Dear Vance,Last month you posted an old ad for a barbecue joint on Summer called the Pig Pen. My friends in the Berclair area remember this place fondly. Can you tell us more about it?— T.F., Memphis.
Dear T.F.: Here’s something that has always intrigued me. If you go to a steak joint, it’s unlikely they will have photos on the walls of livestock cavorting in the fields, or prancing happily as they are led towards the slaughterhouse. It’s just something you don’t want to consider when you slice into that juicy t-bone.
But barbecue joints take a different approach. They have a curious tendency to remind you of the creature you’re gnawing on, and these animals are often portrayed having the time of their life (and death). Their signs and menus often carry illustrations of pigs smiling happily — sometimes dancing and even whistling — as flames from the pit consume them. In the case of the Pig Pen, their ads promised customers “a good fat pig.”
I really don’t want to know that the creature I’m eating was happy or sad, skinny or fat — look, I just don’t like to think about it.
But after I posted that particular ad for the Pig Pen, which came from an old Treadwell High School yearbook, I was surprised that so many people remembered this tiny establishment on Summer. Perhaps I shouldn’t have been, because I’ve recently discovered that the owner of the place, a fellow named Allen Crump, deserves credit for opening the first self-serve barbecue joint in town. Now by “self-serve” I don’t mean the customers slaughtered the hogs, sliced them up, and cooked them. Yikes! What I mean is that, unlike some of the older joints such as Leonard’s, which were sit-down restaurants even though they offered take-out and even drive-in service, the Pig Pen was apparently unique because it offered counter service only. You strolled into this tiny establishment at 3359 Summer, placed your order, and took it home.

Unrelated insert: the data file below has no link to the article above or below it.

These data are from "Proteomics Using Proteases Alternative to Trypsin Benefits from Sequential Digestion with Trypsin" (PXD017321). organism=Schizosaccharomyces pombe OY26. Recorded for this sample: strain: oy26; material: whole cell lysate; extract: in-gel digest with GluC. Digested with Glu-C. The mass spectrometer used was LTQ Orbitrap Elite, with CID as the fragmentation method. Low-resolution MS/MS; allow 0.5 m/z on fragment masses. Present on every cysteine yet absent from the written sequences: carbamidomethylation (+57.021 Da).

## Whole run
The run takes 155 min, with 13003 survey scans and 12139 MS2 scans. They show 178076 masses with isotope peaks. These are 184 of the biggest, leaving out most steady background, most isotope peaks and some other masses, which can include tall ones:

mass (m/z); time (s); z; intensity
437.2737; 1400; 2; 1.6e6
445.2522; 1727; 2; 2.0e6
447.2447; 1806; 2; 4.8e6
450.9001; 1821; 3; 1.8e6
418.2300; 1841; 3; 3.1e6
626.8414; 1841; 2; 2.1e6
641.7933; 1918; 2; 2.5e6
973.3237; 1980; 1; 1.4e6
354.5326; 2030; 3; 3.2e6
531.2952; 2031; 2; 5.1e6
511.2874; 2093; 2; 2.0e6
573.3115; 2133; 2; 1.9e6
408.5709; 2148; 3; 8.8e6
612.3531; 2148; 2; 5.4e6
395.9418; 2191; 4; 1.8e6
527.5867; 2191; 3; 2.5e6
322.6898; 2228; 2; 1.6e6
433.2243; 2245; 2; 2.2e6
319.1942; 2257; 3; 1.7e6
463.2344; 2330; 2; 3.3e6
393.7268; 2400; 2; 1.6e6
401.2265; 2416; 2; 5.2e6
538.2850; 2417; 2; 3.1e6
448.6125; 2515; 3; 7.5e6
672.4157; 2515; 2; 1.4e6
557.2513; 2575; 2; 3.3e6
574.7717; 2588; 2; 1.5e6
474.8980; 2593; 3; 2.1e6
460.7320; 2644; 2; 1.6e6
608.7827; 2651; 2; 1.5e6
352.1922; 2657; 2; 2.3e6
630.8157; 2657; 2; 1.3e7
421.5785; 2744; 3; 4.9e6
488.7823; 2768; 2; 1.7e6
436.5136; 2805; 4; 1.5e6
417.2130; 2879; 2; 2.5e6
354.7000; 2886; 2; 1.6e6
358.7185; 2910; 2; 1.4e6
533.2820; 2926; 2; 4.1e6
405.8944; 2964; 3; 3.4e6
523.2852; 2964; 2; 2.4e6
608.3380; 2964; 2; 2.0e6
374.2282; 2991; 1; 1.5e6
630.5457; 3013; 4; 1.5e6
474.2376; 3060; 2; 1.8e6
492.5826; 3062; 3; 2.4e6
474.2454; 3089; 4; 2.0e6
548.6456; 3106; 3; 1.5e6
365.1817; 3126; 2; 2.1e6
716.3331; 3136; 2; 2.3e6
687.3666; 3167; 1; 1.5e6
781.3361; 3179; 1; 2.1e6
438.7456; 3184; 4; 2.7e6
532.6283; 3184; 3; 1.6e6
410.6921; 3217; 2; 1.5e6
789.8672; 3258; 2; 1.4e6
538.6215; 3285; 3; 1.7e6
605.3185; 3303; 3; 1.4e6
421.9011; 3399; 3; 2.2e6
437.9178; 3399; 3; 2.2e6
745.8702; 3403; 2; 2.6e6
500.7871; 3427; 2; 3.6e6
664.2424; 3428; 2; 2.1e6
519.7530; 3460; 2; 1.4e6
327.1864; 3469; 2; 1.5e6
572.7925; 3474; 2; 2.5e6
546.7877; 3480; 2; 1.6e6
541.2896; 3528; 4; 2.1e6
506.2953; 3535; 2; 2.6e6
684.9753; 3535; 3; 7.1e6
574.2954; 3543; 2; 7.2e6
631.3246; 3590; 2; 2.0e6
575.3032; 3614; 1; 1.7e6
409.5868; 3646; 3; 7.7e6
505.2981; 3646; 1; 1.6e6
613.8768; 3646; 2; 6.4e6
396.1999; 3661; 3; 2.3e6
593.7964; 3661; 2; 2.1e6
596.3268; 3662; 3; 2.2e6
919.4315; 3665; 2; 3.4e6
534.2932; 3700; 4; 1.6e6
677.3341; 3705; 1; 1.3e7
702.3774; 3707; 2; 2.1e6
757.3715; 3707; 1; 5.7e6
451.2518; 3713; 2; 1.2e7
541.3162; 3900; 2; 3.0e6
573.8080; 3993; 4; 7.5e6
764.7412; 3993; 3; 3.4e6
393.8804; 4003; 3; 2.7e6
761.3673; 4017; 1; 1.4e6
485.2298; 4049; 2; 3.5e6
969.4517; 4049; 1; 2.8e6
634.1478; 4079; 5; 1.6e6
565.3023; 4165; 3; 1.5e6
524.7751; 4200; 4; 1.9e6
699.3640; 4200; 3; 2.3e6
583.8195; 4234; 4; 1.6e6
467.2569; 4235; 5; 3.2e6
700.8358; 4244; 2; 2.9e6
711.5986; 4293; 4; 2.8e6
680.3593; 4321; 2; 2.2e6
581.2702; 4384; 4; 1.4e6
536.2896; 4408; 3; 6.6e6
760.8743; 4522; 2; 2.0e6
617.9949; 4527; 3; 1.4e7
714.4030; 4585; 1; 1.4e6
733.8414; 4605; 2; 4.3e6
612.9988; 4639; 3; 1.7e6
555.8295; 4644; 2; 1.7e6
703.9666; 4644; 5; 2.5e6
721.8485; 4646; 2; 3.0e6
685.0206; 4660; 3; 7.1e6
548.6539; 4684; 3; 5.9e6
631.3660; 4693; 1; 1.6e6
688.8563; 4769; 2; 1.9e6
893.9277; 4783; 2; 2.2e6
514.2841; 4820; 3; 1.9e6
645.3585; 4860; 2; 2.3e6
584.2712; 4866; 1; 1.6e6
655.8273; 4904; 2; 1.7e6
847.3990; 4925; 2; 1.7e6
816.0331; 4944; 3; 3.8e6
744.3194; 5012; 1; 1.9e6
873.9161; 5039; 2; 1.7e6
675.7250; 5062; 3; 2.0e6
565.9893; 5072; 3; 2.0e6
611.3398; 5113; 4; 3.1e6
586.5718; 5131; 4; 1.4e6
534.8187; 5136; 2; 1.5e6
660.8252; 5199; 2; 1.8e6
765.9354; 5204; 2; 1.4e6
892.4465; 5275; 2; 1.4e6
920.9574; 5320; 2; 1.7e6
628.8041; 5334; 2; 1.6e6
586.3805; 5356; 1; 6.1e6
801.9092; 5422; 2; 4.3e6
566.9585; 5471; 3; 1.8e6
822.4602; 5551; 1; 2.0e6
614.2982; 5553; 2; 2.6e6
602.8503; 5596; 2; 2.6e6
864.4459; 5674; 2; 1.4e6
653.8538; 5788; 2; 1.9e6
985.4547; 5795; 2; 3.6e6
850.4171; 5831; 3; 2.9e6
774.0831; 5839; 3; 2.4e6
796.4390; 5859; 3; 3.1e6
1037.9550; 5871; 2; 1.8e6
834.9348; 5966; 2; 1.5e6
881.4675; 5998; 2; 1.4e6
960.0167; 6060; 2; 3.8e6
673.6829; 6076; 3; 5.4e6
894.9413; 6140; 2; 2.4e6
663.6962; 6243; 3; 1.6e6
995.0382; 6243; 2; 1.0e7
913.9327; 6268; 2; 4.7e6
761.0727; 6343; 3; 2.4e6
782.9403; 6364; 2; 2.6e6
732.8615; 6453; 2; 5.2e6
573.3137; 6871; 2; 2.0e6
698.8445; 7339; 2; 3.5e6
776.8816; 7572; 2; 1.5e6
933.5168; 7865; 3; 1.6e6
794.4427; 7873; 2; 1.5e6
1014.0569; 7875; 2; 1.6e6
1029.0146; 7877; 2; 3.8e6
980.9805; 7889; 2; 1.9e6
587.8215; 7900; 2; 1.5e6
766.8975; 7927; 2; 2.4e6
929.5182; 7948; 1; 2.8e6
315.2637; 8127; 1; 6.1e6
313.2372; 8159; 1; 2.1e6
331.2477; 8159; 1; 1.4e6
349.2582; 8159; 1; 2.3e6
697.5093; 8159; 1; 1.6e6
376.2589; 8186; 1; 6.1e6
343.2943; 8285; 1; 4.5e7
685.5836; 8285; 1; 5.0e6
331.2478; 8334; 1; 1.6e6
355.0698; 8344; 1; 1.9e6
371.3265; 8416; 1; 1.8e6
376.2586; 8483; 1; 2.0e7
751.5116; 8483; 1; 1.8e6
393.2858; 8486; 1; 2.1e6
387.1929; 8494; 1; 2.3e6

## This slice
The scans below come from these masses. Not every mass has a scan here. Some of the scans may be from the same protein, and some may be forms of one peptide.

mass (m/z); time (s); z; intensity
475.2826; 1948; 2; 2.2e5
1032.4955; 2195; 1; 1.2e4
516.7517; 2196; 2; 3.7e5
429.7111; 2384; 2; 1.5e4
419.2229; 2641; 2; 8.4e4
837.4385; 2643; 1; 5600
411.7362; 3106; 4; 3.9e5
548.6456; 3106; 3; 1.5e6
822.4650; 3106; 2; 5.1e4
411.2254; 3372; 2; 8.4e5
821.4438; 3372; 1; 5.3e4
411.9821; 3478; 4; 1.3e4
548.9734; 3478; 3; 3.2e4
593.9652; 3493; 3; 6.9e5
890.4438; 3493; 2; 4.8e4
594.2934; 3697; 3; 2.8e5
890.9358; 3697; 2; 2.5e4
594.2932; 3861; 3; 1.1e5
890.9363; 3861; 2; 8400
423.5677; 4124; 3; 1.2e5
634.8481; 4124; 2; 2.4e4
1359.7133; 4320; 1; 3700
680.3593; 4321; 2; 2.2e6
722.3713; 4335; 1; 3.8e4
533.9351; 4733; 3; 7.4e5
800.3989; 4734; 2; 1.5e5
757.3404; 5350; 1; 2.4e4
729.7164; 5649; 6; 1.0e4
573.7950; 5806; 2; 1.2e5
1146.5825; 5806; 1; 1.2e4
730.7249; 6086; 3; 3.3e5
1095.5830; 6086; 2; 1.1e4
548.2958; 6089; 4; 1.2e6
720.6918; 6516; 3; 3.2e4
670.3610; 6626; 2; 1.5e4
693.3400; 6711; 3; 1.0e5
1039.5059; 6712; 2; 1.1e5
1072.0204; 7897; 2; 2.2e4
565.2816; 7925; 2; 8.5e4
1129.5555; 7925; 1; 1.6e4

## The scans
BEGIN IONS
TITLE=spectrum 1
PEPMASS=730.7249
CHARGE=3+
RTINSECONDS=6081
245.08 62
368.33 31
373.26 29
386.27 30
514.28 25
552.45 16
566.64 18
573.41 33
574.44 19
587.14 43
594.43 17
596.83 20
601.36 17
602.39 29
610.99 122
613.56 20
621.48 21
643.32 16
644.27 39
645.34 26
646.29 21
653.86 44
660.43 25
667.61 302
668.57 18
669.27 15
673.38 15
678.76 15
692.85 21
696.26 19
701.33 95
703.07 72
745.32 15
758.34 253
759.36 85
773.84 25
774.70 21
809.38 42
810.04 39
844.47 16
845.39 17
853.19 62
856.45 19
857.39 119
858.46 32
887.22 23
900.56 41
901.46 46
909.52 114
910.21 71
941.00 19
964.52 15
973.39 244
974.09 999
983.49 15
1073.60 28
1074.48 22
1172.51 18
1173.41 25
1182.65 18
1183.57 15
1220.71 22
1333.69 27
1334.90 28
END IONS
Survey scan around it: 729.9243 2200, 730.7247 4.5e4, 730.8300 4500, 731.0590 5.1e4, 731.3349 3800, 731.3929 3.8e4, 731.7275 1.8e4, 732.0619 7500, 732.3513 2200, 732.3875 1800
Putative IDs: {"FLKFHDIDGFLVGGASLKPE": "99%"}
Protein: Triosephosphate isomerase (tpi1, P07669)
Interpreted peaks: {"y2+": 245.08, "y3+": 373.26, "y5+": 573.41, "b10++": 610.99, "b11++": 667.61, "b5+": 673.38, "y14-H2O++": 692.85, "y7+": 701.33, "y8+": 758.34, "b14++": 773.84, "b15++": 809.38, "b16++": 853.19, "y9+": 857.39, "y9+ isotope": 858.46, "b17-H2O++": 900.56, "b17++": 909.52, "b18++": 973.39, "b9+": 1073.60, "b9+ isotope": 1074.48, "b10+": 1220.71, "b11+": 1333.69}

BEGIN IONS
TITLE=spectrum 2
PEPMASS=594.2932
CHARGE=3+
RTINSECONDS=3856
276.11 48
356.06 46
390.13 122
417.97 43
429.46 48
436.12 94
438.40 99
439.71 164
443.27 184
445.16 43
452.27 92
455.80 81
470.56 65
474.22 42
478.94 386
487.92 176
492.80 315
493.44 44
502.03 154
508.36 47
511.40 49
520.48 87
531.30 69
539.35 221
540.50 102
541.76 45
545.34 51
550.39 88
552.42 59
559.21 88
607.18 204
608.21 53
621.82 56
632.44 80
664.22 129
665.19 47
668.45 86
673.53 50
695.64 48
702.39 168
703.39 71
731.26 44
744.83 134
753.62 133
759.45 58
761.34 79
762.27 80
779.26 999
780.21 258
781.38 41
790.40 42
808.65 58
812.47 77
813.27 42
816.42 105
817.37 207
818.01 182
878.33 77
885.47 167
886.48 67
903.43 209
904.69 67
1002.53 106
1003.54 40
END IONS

And how do I know this? Because Alisa Houseal Botto, who is the granddaughter of Allen Crump, happens to be one of my 376,890 or so Facebook friends. When I contacted her for basic information about the Pig Pen, she provided all sorts of details and photographs, such as those you see here. In fact, since she already knew the whole story of the Pig Pen, I tried to persuade her to write this column for me, but she declined. After all, she admitted, “I’m not a Lauderdale, and never will be.”
But this is what I know. Allen Crump originally got into the food business by working as a butcher for his family’s grocery store, Crump Brothers Grocery, which was located at 2619 Jackson. Sometime in the late 1940s, while living in a house on Summer, he opened a tiny barbecue restaurant right next door, calling it (as you know by now) the Pig Pen. Now it so happens that the Crumps were one of the first families in Memphis to have a television; Alisa remembers it was a Philco with a tiny seven-inch screen, which would have been considered a marvel at the time. One of the reasons the Pig Pen became so popular so quickly was because the whole neighborhood would show up at their house to watch the newfangled TV, and “in true Southern tradition,” says Alisa, “we would go next door and bring Pig Pen barbecue to everyone in the room.”
Allen Crump shares a laugh with a salesman from Lay’s. The Pig Pen supposedly sold more chips than anyone else in the region.
Customers also had other reasons to go there. The photo here (above) shows Crump receiving what Alisa calls his “potato chip award” from a Lay’s company salesman, for selling more potato chips than anyone else in the region. Considering all the bags on display, it’s easy to see why he won.